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I had one friend say to me, after breaking up with her (incredibly toxic) ex, that she had first considered that maybe the way she was being spoken to wasn’t ok after she heard me say something about my own partner. I had made some comment about how my partner and I have disagreements, but we never say anything ‘mean’ to each other, or try and hurt each other’s feelings. My friend was used to receiving belittling, nasty messages from her boyfriend when they were in an argument, and it was the first time she had considered that; actually, it wasn’t ok to be treated that way by someone who was meant to love you.

After I heard that, I kicked myself for not saying something to her sooner to help her make that realisation and get out of the relationship. But it’s also heartening to know that she got there on her own and that I was here to support her when that time came. Maybe just by sharing what I thought a good relationship should look like, she had the chance to contrast that with the reality of hers and make that decision on her own.

When it comes to friends in bad relationships, is it better to keep your thoughts to yourself? Or does it pay to be upfront and tell our friends when their romantic interests aren’t up to scratch?

If this story has raised any concerns for you, 1800RESPECT, the national 24-hour sexual assault, family and domestic violence counselling line, can be contacted on 1800 737 732. Help and support is also available through The Canberra Rape Crisis Centre 02 6247 2525, The Domestic Violence Crisis Service ACT 02 6280 0900, and Lifeline: 13 11 14. In an emergency call 000.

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Very few people appreciate being given advice that was not requested, as it is often implicit criticism of them, their actions or their decisions. Most people don’t like being told there’s anything wrong with them or their choices, so it is better to ask questions about what they like about their friend / partner and what are the things that bother them or they’d like to change. After all, no-one is perfect and everyone has some habit or behaviour that annoys us. Sometimes that can be changed by discussing it with them, but if they’re extremely defensive and aggressive in response, that’s a concern to be reflected upon.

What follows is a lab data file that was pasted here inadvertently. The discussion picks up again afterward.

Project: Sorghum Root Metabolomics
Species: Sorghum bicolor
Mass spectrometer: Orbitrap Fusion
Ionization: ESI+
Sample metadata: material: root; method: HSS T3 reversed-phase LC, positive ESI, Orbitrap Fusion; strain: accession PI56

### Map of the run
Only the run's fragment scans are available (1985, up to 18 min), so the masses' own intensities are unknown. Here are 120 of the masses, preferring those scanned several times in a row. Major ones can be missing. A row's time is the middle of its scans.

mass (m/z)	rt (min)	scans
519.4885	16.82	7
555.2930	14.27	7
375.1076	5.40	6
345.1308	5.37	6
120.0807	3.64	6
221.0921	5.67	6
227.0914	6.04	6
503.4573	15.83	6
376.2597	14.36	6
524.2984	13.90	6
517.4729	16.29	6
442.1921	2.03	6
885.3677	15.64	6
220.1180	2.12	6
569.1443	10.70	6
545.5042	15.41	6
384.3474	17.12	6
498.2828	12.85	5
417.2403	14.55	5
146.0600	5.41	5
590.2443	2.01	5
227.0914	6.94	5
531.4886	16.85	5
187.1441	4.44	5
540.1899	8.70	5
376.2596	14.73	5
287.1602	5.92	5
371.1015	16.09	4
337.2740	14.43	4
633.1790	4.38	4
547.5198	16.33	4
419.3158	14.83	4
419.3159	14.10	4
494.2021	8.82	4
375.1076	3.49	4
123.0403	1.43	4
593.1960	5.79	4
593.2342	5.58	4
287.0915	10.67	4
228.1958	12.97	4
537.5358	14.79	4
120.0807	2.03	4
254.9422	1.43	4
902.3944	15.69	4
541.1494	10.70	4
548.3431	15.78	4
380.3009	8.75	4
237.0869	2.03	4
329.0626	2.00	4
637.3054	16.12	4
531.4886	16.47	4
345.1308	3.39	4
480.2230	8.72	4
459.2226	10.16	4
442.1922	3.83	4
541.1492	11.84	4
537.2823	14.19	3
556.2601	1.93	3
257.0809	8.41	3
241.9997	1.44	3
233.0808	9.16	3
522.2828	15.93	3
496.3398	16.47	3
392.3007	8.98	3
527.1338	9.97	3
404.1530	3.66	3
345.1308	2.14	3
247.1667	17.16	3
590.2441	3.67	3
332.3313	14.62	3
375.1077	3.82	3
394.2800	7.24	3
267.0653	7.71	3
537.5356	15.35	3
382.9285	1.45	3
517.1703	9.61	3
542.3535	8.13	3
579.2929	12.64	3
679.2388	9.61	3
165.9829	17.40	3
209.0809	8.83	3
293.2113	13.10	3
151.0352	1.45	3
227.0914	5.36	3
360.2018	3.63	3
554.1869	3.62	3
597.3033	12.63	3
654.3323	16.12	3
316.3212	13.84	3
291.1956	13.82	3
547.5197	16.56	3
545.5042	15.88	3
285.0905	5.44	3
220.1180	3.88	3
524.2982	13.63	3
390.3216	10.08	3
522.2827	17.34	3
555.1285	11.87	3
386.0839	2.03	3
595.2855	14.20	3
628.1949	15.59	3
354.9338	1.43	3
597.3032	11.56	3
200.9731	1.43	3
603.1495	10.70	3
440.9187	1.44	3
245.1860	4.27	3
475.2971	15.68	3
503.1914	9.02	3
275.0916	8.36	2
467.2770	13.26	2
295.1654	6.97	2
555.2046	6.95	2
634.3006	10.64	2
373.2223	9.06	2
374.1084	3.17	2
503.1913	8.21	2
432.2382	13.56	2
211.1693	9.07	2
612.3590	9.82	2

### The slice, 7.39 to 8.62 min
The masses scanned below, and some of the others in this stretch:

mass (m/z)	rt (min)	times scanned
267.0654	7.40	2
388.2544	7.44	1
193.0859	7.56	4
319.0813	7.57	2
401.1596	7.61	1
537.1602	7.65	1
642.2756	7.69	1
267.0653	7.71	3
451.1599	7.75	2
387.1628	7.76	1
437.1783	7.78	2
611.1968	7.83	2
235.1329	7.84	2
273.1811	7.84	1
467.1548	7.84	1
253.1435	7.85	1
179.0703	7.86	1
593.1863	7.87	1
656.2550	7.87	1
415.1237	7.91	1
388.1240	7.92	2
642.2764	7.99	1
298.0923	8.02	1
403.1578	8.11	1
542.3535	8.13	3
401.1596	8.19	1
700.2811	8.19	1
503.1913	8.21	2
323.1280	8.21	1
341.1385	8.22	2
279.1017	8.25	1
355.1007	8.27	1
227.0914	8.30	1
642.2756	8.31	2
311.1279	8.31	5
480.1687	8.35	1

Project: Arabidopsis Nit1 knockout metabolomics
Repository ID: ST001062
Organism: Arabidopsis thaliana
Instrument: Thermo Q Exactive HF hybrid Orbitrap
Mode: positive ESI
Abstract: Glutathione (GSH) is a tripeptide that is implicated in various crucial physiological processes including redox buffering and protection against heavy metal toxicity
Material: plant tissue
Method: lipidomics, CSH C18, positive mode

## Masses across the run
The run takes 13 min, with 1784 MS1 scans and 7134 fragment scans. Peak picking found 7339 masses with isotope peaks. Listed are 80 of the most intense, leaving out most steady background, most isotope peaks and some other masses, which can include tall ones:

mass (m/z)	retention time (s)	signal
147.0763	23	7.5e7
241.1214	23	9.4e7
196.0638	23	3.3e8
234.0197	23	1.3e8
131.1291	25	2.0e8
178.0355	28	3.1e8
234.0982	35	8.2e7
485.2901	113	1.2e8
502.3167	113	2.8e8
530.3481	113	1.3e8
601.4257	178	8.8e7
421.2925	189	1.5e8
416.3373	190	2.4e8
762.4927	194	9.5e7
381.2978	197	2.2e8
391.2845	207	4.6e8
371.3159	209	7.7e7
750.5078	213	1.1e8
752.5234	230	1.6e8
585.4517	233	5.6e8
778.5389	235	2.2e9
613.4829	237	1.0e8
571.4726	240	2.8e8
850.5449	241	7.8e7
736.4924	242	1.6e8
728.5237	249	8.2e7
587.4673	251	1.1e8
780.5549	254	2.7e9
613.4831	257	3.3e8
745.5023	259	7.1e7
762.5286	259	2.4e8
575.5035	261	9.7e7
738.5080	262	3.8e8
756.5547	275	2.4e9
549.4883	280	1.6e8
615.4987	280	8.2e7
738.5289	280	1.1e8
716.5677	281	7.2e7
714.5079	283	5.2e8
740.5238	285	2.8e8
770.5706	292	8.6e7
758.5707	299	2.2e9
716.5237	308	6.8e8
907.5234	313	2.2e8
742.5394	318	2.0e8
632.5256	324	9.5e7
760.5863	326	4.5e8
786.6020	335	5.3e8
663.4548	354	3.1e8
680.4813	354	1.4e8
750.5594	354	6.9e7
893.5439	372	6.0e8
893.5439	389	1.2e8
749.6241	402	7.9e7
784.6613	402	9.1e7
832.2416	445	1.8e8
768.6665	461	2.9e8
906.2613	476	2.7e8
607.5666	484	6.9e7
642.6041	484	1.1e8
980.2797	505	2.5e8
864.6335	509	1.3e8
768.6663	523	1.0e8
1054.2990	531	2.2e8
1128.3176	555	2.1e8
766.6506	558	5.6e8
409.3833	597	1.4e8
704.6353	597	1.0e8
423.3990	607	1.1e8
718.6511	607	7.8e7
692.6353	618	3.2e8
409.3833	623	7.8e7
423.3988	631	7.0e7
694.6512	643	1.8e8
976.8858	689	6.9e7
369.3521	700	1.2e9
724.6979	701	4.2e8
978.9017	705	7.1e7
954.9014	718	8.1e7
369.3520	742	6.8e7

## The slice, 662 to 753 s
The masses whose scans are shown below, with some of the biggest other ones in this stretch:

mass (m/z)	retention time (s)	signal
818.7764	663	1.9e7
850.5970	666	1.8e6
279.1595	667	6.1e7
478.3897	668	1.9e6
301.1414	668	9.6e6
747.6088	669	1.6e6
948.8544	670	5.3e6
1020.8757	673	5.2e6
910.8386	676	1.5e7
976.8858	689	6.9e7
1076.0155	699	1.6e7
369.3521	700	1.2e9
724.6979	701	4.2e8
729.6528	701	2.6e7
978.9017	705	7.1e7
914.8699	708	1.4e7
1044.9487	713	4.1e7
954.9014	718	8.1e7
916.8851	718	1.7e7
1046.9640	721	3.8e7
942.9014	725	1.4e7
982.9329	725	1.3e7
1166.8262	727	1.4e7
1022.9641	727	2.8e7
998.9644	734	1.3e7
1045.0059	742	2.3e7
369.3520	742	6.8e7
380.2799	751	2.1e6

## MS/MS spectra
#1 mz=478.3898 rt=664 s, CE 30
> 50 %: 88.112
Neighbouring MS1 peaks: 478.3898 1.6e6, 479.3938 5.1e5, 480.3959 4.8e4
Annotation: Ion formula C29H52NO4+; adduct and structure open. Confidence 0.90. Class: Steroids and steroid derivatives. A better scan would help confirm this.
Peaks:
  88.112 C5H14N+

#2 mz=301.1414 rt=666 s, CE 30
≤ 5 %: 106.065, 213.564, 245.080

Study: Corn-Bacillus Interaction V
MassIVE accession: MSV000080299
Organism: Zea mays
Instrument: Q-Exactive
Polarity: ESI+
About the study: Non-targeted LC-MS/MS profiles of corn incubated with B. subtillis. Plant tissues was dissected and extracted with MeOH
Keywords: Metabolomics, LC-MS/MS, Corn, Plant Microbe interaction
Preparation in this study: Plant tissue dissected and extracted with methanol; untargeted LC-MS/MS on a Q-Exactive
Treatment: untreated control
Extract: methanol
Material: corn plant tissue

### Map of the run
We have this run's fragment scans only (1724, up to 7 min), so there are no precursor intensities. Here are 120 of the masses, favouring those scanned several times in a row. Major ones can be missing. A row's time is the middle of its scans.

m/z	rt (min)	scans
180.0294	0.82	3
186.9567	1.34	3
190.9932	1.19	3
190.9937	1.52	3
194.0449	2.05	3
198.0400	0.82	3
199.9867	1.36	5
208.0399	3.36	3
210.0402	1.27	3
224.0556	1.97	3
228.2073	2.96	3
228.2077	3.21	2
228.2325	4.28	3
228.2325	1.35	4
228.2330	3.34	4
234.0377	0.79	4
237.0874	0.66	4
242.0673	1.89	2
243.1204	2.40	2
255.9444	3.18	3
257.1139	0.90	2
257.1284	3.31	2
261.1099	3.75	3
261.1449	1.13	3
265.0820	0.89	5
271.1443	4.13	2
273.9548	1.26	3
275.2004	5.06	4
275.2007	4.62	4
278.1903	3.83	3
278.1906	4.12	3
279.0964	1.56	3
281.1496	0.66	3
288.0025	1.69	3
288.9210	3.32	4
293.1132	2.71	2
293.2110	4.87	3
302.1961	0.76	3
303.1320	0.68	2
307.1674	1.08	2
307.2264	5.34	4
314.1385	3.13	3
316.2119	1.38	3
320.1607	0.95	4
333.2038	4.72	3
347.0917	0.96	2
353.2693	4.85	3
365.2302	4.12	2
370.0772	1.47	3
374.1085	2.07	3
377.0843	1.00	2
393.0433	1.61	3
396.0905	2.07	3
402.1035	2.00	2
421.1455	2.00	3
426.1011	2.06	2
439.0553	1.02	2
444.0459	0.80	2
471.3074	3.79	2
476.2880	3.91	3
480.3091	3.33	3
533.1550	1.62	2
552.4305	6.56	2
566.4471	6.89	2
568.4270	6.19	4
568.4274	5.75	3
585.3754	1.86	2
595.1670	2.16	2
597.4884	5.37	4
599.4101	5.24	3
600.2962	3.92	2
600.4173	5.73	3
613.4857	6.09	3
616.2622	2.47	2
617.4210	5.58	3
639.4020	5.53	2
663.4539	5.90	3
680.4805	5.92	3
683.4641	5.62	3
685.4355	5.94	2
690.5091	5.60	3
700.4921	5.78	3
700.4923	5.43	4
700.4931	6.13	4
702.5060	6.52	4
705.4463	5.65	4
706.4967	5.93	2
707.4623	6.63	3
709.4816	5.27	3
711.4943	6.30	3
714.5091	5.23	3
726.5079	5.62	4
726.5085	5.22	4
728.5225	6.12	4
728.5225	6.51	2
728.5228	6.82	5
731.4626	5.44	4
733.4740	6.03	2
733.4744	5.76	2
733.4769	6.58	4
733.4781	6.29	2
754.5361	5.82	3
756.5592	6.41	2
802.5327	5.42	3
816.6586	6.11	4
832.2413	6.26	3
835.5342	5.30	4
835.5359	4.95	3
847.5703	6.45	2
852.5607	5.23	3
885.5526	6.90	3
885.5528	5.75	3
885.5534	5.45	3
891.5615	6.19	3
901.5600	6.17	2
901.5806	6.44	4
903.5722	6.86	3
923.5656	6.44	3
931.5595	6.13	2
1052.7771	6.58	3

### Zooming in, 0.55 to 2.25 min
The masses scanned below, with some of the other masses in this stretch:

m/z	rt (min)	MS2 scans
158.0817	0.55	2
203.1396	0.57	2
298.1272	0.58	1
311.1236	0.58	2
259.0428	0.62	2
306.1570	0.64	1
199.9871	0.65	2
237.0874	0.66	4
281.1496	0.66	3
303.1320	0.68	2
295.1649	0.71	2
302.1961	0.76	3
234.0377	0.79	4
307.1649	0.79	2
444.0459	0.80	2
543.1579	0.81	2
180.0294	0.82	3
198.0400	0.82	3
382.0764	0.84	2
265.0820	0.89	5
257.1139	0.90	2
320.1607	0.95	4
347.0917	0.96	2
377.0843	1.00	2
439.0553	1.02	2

We all compare ourselves to others and most of us are unsure of what we’re ok with when going into new relationships, especially if young and inexperienced, so we look around for information to guide us. However, we do not want criticism of our choices. Talking about your own relationship as the writer of this article did, was a very good way of prompting reflection on one’s own relationships. Eventually, most of us learn that mutual respect is essential for a good sustainable relationship.

Some people live in their own little bubble and don’t like to hear the opinions of others. They like to go about their naive life and think that things are good. It is frustrating to others who have to watch it. I am thinking about the domestic violence situations that I have witnessed and when I tried to tell the person I was concerned, they ended the friendship with me.
Personally, I appreciate frank and fearless advice from others, but some people can’t cope with anyone challenging their version of reality…

When people think their new friend/partner is wonderful, they’ll naturally be resistant to hearing anything different. Timing is part of the issue, as well as how you communicate your concerns. Telling people anything negative about themselves or their friends is rarely appreciated, so any communication on the issue needs to be carefully planned unless you’re highly skilled in such delicate issues.